Boston-based Optimus Ride originally intended to use the 76-acre Paradise Valley Estates (PVE) nonprofit life plan community as a deployment site for its self-driving vehicles when the partnership was formed last year. However, those plans—which had just been nearing completion of phase 1 of deployment to provide point-to-point mobility services within the gated community—were put on hold when PVE introduced a campuswide stay-at-home policy on March 18 that effectively closed communal areas such as dining halls, the onsite café and the community center post office as precautionary measures against the coronavirus. At the same time, Optimus Ride paused passenger access at all of their sites, including PVE.
With the closure of the communal dining venues, the PVE dining team quickly launched a meal delivery program for the community’s 500-plus residents—all of them age 60 or older—using the PVE’s fleet of golf carts, which was almost immediately supplemented by the Optimus Ride vehicles.
“The major advantage is providing safe delivery of meals to a vulnerable population by not exposing them to the risks of congregating in the confined, enclosed spaces with other residents and staff members,” observes Optimus CEO Ryan Chin.
The vehicles made their first dinner deliveries within 24 hour of the shutdown and have since transported 50 to 80 meals a day and also provided “last mile” delivery of mail packages from services like Amazon, UPS and DHL, reducing exposure risks from those sources in the process.
Optimus Ride had already been piloting a delivery service involving prescription drugs in the Boston area for over a year before it introduced its vehicles to PVE in November 2019 following a suggestion from a resident who had seen an article about its deployment at the Fairing Way Retirement Community in Boston.
Conversion to meal delivery required only minor modifications to the vehicle seats to accommodate bins that would allow for easy stacking and securing of packages. The company says it is also exploring new vehicle platforms that would enable three different modes: delivery-only, passenger-only and an adaptable version that can accommodate both functions.
Optimus Ride currently operates two vehicles at PVE that deliver dinners Monday through Saturday between 4 p.m. and 6 p.m. The kitchen staff who normally operate the dining service prepare and pack the meals, which are then transferred to the Optimus Ride vehicles parked next to the kitchen area. A staff member rides with the meals and delivers them from the vehicle to the front door of each resident, ringing the doorbell and then walking away to ensure safe social distance while waiting for pickup. Once that’s done, the vehicle and staff member move to the next delivery point.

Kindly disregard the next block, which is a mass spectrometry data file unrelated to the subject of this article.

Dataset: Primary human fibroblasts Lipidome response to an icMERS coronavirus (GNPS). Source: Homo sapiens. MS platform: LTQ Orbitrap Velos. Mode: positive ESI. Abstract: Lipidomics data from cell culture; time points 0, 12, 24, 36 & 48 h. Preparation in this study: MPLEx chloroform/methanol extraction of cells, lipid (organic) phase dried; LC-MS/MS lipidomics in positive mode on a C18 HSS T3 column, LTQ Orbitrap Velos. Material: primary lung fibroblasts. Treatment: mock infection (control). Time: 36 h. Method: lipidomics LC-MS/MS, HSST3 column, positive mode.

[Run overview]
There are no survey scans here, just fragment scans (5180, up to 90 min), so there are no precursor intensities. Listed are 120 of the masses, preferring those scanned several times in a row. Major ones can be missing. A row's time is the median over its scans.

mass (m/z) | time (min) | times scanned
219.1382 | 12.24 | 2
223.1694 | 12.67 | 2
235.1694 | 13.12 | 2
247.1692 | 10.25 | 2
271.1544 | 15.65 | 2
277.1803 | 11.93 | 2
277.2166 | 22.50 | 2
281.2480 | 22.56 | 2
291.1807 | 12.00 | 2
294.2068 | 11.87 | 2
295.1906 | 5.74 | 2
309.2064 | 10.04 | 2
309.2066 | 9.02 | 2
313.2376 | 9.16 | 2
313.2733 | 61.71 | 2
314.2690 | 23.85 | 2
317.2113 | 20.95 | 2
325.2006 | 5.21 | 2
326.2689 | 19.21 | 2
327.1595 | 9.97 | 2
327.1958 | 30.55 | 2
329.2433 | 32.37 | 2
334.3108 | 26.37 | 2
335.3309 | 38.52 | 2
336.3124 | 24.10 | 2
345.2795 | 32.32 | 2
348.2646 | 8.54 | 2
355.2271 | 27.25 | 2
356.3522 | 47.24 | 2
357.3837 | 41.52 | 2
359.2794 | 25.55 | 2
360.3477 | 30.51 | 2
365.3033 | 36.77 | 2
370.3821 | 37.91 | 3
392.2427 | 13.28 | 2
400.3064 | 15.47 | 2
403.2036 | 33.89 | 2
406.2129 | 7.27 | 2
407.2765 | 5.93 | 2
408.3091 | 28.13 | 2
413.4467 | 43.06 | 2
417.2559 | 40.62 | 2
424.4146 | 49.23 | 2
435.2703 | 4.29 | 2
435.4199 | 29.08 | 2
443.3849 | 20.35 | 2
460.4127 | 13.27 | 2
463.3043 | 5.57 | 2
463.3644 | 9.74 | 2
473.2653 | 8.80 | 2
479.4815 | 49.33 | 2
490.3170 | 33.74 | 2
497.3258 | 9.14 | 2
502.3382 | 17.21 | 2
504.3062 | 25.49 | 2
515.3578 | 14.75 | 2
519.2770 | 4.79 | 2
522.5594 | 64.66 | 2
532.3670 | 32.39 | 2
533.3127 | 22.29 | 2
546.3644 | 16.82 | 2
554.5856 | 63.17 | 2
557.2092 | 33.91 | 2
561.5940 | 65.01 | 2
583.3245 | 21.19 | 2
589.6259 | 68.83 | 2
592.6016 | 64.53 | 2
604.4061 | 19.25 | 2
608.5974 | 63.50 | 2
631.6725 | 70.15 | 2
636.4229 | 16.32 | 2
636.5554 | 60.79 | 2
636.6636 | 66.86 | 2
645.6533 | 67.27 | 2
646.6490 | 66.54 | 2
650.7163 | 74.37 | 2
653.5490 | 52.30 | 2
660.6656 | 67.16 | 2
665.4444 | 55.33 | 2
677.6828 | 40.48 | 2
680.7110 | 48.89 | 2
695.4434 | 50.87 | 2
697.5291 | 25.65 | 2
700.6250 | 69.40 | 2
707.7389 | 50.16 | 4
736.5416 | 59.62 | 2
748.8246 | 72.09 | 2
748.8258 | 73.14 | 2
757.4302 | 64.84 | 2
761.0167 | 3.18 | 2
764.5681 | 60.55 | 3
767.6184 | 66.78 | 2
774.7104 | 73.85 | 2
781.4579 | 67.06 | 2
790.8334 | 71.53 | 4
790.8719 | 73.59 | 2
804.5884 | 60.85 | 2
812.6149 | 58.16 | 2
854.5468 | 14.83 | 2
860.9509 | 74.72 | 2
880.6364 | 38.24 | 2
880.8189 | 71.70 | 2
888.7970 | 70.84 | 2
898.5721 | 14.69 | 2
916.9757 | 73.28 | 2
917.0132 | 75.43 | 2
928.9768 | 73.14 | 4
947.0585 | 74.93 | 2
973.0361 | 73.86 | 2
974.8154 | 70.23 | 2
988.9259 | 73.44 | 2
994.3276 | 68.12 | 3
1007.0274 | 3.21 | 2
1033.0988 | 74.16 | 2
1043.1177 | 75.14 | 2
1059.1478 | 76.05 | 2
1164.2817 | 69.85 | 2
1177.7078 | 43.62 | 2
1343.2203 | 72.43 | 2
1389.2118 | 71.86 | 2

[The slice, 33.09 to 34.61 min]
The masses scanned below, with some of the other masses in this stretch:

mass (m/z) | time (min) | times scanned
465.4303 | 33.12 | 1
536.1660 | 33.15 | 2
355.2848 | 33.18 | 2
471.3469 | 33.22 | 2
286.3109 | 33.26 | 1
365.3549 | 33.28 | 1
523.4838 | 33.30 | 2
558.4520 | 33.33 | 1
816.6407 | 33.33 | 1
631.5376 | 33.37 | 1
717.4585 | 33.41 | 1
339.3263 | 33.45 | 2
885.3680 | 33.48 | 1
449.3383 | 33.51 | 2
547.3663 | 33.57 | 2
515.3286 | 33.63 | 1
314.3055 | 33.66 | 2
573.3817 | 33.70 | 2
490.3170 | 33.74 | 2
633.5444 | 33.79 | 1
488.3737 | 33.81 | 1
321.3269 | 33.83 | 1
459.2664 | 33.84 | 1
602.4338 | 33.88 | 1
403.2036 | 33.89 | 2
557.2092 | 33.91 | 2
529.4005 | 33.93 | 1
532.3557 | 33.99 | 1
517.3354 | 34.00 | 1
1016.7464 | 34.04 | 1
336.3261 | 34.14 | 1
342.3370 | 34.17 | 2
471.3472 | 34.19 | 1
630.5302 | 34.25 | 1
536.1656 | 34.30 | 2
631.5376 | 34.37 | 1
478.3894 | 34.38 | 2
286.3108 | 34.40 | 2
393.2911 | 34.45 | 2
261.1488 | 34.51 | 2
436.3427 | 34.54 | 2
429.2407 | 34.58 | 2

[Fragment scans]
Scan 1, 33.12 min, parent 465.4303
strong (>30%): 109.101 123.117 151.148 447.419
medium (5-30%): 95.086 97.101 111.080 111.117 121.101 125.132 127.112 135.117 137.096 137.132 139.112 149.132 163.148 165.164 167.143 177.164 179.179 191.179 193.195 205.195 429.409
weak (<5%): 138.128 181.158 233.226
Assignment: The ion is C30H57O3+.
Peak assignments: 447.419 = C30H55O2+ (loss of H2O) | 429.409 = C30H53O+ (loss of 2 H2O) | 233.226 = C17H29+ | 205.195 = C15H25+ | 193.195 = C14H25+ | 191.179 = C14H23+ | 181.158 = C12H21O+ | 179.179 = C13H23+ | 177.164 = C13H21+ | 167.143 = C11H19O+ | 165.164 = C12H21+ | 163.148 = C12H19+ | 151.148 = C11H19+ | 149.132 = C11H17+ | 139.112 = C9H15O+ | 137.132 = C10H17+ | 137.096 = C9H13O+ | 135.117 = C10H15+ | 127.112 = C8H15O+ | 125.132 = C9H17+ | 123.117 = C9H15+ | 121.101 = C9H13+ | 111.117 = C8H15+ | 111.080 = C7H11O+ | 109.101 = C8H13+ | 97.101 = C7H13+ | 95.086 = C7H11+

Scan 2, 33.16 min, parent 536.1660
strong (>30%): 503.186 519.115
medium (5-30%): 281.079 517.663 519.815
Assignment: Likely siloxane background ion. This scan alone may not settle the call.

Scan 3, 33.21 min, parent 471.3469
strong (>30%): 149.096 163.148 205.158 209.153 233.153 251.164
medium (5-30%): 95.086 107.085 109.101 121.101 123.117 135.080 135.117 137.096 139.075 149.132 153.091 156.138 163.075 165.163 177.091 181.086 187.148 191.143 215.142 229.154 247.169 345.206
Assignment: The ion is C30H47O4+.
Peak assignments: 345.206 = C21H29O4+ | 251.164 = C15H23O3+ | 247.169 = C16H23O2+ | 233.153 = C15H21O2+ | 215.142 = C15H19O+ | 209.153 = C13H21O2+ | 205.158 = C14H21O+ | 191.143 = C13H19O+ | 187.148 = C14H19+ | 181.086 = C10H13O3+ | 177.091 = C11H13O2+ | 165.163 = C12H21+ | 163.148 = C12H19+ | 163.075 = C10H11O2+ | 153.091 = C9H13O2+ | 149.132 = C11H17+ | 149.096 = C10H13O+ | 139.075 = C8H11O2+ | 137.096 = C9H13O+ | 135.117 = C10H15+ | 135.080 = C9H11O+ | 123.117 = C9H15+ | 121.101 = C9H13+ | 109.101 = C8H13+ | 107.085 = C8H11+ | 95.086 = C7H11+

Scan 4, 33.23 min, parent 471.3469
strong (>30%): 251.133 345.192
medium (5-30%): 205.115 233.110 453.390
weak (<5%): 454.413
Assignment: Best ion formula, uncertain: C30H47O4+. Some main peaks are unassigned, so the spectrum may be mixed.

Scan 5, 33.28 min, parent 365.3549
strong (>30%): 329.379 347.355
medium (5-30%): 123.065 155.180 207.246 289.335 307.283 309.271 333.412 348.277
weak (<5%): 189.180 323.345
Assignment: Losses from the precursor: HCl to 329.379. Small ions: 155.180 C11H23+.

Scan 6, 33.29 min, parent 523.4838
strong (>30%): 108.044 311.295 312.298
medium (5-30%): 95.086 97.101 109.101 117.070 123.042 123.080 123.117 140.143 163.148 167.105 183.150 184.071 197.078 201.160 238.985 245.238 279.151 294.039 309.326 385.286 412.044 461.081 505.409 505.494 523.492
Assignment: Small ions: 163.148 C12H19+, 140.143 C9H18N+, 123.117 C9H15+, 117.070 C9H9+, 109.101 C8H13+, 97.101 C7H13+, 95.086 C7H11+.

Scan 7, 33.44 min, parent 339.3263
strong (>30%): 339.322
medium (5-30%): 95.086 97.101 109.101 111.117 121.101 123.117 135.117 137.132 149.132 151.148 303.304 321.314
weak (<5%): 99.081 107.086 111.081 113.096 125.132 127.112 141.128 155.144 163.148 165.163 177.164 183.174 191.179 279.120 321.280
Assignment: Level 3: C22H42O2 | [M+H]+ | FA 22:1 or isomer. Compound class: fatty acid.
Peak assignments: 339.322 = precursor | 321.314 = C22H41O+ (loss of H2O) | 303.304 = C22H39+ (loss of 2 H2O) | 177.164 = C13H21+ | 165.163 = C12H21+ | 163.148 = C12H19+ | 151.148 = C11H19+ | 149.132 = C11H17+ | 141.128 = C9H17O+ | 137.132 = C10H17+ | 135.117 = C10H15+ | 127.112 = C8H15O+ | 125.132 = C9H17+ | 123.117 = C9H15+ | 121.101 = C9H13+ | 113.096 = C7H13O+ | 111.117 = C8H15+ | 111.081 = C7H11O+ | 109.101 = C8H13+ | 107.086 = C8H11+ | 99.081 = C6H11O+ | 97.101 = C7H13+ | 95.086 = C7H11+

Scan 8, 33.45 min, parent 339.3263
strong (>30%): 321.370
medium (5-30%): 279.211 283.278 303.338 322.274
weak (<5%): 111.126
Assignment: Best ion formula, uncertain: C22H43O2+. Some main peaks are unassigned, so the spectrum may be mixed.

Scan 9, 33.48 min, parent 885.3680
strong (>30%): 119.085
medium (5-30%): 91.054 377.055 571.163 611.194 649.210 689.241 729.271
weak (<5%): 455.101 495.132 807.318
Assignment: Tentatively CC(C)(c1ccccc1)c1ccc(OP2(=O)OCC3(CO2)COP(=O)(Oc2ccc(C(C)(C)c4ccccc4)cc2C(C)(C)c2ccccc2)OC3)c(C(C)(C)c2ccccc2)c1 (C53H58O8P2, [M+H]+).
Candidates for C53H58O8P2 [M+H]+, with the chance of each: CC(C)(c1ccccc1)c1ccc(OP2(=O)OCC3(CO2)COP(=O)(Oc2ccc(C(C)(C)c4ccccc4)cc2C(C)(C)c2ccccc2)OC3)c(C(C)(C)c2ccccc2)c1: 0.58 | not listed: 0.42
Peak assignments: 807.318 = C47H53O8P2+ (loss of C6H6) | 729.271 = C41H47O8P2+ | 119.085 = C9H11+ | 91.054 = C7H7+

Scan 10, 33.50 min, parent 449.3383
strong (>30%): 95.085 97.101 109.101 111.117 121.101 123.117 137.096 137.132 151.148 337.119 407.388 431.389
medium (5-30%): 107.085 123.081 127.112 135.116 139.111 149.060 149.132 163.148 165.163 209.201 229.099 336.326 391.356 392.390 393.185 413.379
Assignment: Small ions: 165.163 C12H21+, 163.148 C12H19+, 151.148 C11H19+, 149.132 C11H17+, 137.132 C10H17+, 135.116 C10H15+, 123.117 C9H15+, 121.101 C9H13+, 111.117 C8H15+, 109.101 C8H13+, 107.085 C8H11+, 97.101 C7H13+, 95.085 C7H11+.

Currently, PVE is the only life plan community where Optimus Ride vehicles are used for meal delivery, but the company launched a similar service in Washington, D.C. on May 28 with real estate firm Brookfield Properties’ The Yards development to service area families struggling with food insecurity. It has also been exploring food delivery options at the 300-acre Brooklyn Navy Yard industrial park in New York City.
In fact, delivery, not just of meals but other goods, is seen as a growth area for the company, which has roots in robotics research at the Massachusetts Institute of Technology and Boston’s vibrant robotics ecosystem.
“We do see demand for logistics of all types—prepared meals, groceries, medical equipment, pharmaceuticals, etc.—growing significantly,” says Chin. “Optimus has been preparing and is ready to take on this new market vertical.”
The company says it plans to continue delivery services to PVE residents as long as needed. When campus dining halls and common areas can safely reopen, passenger access is expected to resume, with the eventual goal of expanding services to the entire campus.